tips & tricks
As November looms, so thousands of writers worldwide start to prepare for the National Novel Writing Month (NaNoWriMo). A month when they will throw themselves into the annual challenge of writing a fifty-thousand-word novel. That may sound impossible, but for many, they’ll achieve it. For others, they’ll take that enviable step of actually realizing their literary dream.
This year will see me undertake my fourth NaNo journey. With each year my writing has grown, and with each year, I’ve realized there are things I need to do to improve the next years’ experience. And so, as I prepare this year, I’ve separated preparation and planning, both personally, and professionally where my writing is concerned.
Angela asked me to write about my NaNo experience, so here goes.
Preparation (a personal perspective)
1. Make sure you have a creative space to work in.
It’s not always easy. Whether you live alone, or with a family, there’s always distractions. Whether it be the urge to tidy up and vacuum, or having to listen to your teenage sons’ music. As a result, if you are going to write, you need a place you can feel comfortable in.
Do you need an uncluttered workspace? Do you work best with your family around you? Do you work with chaos around you? It’s all up to the individual. I know writers’ who work in the kitchen in the midst of their family. And writers who need to escape from the chaos that’s home. Everyone is different.
If not at home, then possibly a local coffee shop, the library. You need to feel comfortable where you write to avoid distractions, and the urge to procrastinate.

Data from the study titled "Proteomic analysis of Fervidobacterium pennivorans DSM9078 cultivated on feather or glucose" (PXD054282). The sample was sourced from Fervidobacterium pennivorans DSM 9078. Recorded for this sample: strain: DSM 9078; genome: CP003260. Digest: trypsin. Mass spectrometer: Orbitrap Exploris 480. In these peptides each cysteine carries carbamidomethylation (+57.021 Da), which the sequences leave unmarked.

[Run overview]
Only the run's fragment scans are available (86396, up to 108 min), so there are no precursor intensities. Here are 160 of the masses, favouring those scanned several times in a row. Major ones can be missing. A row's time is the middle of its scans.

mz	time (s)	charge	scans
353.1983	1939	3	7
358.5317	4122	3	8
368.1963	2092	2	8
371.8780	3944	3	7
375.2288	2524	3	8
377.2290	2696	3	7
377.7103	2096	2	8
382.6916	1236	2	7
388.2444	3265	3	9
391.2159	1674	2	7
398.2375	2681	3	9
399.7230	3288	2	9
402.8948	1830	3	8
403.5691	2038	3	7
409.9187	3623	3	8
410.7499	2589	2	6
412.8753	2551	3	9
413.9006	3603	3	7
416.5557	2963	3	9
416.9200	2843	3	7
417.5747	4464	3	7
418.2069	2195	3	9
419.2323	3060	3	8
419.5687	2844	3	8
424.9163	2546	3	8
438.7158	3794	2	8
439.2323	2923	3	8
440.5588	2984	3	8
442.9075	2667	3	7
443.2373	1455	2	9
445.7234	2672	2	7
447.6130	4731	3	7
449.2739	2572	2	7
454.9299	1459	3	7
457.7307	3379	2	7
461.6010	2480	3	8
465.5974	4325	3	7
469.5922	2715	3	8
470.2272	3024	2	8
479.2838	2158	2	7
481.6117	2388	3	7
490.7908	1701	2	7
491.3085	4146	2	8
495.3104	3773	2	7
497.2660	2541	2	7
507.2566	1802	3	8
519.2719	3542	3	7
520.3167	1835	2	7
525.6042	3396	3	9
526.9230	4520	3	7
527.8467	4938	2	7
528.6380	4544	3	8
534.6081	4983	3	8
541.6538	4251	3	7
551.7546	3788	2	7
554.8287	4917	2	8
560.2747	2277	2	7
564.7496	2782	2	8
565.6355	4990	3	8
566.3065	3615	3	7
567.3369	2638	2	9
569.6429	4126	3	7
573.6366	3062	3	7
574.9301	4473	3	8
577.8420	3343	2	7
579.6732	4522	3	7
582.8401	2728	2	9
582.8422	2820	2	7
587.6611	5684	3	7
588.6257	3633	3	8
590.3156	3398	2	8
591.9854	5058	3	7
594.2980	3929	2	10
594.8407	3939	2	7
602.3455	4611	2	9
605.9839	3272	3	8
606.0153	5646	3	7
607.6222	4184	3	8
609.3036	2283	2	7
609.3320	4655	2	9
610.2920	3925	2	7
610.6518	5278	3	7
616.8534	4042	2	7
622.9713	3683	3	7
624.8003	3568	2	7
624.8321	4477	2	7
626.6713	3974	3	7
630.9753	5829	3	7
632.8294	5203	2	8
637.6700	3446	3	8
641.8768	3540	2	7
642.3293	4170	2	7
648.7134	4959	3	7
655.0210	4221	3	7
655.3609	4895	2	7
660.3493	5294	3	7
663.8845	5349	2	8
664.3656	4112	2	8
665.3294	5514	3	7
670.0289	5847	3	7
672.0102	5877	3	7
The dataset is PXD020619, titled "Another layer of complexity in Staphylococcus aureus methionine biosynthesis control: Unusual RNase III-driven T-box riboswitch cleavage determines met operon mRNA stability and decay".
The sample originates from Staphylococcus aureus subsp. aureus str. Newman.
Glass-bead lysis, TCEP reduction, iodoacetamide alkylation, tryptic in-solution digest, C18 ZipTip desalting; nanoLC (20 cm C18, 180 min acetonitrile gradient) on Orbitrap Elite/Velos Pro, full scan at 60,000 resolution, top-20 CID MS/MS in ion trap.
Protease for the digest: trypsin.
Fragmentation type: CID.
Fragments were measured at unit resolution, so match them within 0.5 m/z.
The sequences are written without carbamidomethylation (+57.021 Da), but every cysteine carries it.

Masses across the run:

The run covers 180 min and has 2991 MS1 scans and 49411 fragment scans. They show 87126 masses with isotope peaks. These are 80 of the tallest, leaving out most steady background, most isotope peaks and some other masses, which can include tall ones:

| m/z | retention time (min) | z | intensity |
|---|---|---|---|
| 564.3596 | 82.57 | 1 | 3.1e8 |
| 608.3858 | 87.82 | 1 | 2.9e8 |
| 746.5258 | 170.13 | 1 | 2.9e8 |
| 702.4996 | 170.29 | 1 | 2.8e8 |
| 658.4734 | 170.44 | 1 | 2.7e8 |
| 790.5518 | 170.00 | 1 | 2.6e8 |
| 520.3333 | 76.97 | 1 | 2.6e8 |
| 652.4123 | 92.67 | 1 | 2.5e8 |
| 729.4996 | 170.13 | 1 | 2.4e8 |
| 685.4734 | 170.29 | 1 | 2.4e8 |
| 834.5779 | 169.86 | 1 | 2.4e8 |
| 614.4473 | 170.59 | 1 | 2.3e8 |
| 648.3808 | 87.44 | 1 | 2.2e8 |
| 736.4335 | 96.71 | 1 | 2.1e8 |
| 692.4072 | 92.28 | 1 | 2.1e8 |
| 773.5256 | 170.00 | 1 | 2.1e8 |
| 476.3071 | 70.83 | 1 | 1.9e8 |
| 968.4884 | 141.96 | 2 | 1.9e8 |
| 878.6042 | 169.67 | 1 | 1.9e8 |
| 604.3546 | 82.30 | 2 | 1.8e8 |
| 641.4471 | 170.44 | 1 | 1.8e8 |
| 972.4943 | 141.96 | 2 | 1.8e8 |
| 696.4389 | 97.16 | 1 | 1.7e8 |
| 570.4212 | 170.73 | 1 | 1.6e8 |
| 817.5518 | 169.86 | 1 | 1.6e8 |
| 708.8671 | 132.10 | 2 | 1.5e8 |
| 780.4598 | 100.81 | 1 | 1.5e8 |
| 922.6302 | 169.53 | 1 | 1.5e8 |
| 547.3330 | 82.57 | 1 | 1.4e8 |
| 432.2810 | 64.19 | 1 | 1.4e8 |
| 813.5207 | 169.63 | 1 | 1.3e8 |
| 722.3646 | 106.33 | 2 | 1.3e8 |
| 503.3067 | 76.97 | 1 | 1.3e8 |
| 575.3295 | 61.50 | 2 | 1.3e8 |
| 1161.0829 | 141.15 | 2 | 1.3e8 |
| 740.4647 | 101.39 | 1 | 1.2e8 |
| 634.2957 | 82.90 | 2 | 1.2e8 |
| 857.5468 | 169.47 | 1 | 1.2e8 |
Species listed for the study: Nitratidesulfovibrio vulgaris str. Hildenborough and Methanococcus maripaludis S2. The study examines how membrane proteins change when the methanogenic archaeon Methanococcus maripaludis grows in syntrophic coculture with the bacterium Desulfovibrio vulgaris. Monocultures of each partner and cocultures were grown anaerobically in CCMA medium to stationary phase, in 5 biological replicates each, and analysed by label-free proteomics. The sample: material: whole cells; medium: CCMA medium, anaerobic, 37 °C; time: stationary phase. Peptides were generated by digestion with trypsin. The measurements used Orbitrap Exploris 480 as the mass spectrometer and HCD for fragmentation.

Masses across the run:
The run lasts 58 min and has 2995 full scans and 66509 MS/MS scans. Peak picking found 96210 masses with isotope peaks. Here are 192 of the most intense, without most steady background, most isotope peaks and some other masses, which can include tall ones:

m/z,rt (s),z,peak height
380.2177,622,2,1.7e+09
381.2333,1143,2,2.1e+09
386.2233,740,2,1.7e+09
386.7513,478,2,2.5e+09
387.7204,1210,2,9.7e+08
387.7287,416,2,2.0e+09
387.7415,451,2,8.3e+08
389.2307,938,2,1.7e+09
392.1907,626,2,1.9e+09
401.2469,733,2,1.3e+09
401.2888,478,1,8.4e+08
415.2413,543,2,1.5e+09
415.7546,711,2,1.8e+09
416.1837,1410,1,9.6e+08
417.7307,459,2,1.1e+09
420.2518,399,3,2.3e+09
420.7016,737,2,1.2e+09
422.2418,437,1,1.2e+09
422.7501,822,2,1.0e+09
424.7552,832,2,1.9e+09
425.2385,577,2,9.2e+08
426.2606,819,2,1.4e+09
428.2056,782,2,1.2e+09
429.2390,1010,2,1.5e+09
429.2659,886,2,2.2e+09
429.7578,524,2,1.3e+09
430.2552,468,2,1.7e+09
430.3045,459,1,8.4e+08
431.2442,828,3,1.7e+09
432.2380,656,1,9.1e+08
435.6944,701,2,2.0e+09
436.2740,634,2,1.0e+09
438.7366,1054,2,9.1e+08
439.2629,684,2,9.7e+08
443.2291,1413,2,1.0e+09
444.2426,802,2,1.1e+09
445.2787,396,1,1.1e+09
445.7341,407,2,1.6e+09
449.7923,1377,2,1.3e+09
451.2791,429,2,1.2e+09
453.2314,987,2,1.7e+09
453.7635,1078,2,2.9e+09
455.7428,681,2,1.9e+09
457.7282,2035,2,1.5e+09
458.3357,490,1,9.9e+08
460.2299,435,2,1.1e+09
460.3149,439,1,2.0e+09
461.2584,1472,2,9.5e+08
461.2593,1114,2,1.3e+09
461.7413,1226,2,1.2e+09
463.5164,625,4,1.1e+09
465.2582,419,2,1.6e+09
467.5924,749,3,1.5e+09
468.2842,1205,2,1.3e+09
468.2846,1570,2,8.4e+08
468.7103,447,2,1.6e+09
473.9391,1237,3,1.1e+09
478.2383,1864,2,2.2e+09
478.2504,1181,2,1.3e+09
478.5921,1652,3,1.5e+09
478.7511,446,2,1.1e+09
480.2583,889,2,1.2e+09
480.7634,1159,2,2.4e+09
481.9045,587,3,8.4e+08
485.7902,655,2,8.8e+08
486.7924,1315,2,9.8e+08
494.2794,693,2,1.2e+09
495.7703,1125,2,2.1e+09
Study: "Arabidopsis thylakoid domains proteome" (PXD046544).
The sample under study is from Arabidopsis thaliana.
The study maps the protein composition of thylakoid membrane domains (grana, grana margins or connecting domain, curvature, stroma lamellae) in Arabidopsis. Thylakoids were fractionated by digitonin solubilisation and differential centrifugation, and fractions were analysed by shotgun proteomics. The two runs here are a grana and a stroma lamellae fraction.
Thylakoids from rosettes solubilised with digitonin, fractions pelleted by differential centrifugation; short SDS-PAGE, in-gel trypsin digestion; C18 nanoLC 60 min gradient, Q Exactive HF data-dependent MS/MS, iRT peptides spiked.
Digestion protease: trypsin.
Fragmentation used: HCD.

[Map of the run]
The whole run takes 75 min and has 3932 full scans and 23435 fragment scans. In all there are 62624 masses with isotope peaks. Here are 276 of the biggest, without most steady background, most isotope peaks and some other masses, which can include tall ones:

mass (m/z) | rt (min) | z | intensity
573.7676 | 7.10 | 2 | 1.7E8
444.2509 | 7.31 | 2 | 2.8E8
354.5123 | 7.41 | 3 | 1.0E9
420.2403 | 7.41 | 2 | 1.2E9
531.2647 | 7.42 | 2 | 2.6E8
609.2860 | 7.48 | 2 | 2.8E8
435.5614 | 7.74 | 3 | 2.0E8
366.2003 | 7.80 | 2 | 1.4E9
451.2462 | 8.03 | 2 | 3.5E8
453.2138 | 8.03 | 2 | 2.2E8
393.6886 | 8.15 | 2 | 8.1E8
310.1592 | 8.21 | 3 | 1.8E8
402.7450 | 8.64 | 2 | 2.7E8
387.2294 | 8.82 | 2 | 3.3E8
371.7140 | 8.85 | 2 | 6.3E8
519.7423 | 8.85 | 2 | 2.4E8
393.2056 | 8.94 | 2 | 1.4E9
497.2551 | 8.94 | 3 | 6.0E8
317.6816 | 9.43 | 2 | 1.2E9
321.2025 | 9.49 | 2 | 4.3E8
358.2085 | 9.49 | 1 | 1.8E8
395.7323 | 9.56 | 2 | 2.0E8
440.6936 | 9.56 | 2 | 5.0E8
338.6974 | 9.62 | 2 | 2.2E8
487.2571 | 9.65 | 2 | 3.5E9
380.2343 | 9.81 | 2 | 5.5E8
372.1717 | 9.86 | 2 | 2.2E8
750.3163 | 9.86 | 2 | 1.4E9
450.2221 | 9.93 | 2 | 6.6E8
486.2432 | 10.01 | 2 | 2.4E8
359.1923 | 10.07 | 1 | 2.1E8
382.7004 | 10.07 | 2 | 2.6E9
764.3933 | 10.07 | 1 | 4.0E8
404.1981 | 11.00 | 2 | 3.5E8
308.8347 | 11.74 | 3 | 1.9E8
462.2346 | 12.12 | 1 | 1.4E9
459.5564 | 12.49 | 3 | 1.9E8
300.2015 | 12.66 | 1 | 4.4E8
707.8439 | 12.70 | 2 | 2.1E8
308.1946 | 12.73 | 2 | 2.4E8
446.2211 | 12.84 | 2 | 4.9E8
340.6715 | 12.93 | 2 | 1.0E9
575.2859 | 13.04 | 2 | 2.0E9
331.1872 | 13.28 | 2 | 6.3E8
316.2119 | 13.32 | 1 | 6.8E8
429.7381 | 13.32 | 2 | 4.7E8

2. Pre-prepare meals
As a mom of six, understandably meal-times can be a little like feeding time at the zoo. However, I’ve found that during NaNo, if I prepare meals and freeze them, it makes for a far more efficient dinner time. As a result, during October, every time I cook a meal, I make double the amount and freeze the extra for the following month (why I don’t do this all year round I don’t know!). I’ll make cauliflower cheese, lasagna, spaghetti Bolognese, shepherd’s pie, curries. I’ll prepare veg and then put it in freezer bags (I could probably buy frozen veg, but I’ve always preferred my own). I’ll have baking days, where I make muffins, potato wedges, anything that I know the family enjoy. So that when they’re hungry, they can merely take it out of the freezer and heat it up. Meaning they leave mom alone!
3. Make sure your family and friends are aware of what NaNo means to you, and them.
I’ve traditionally used a personal contract to reinforce my commitment to NaNo. I commit to my fifty-thousand-word goal, and have in the past reached as many as 125,000 words. This has only been possible by communicating with my family. They know what writing means to me. But during November, they’re aware that they don’t come into my study. They leave me to write. My husband bought me a hat, which he jokingly referred to as my writing hat. It’s become symbolic, in that if I’m wearing it, the family leave me alone to write.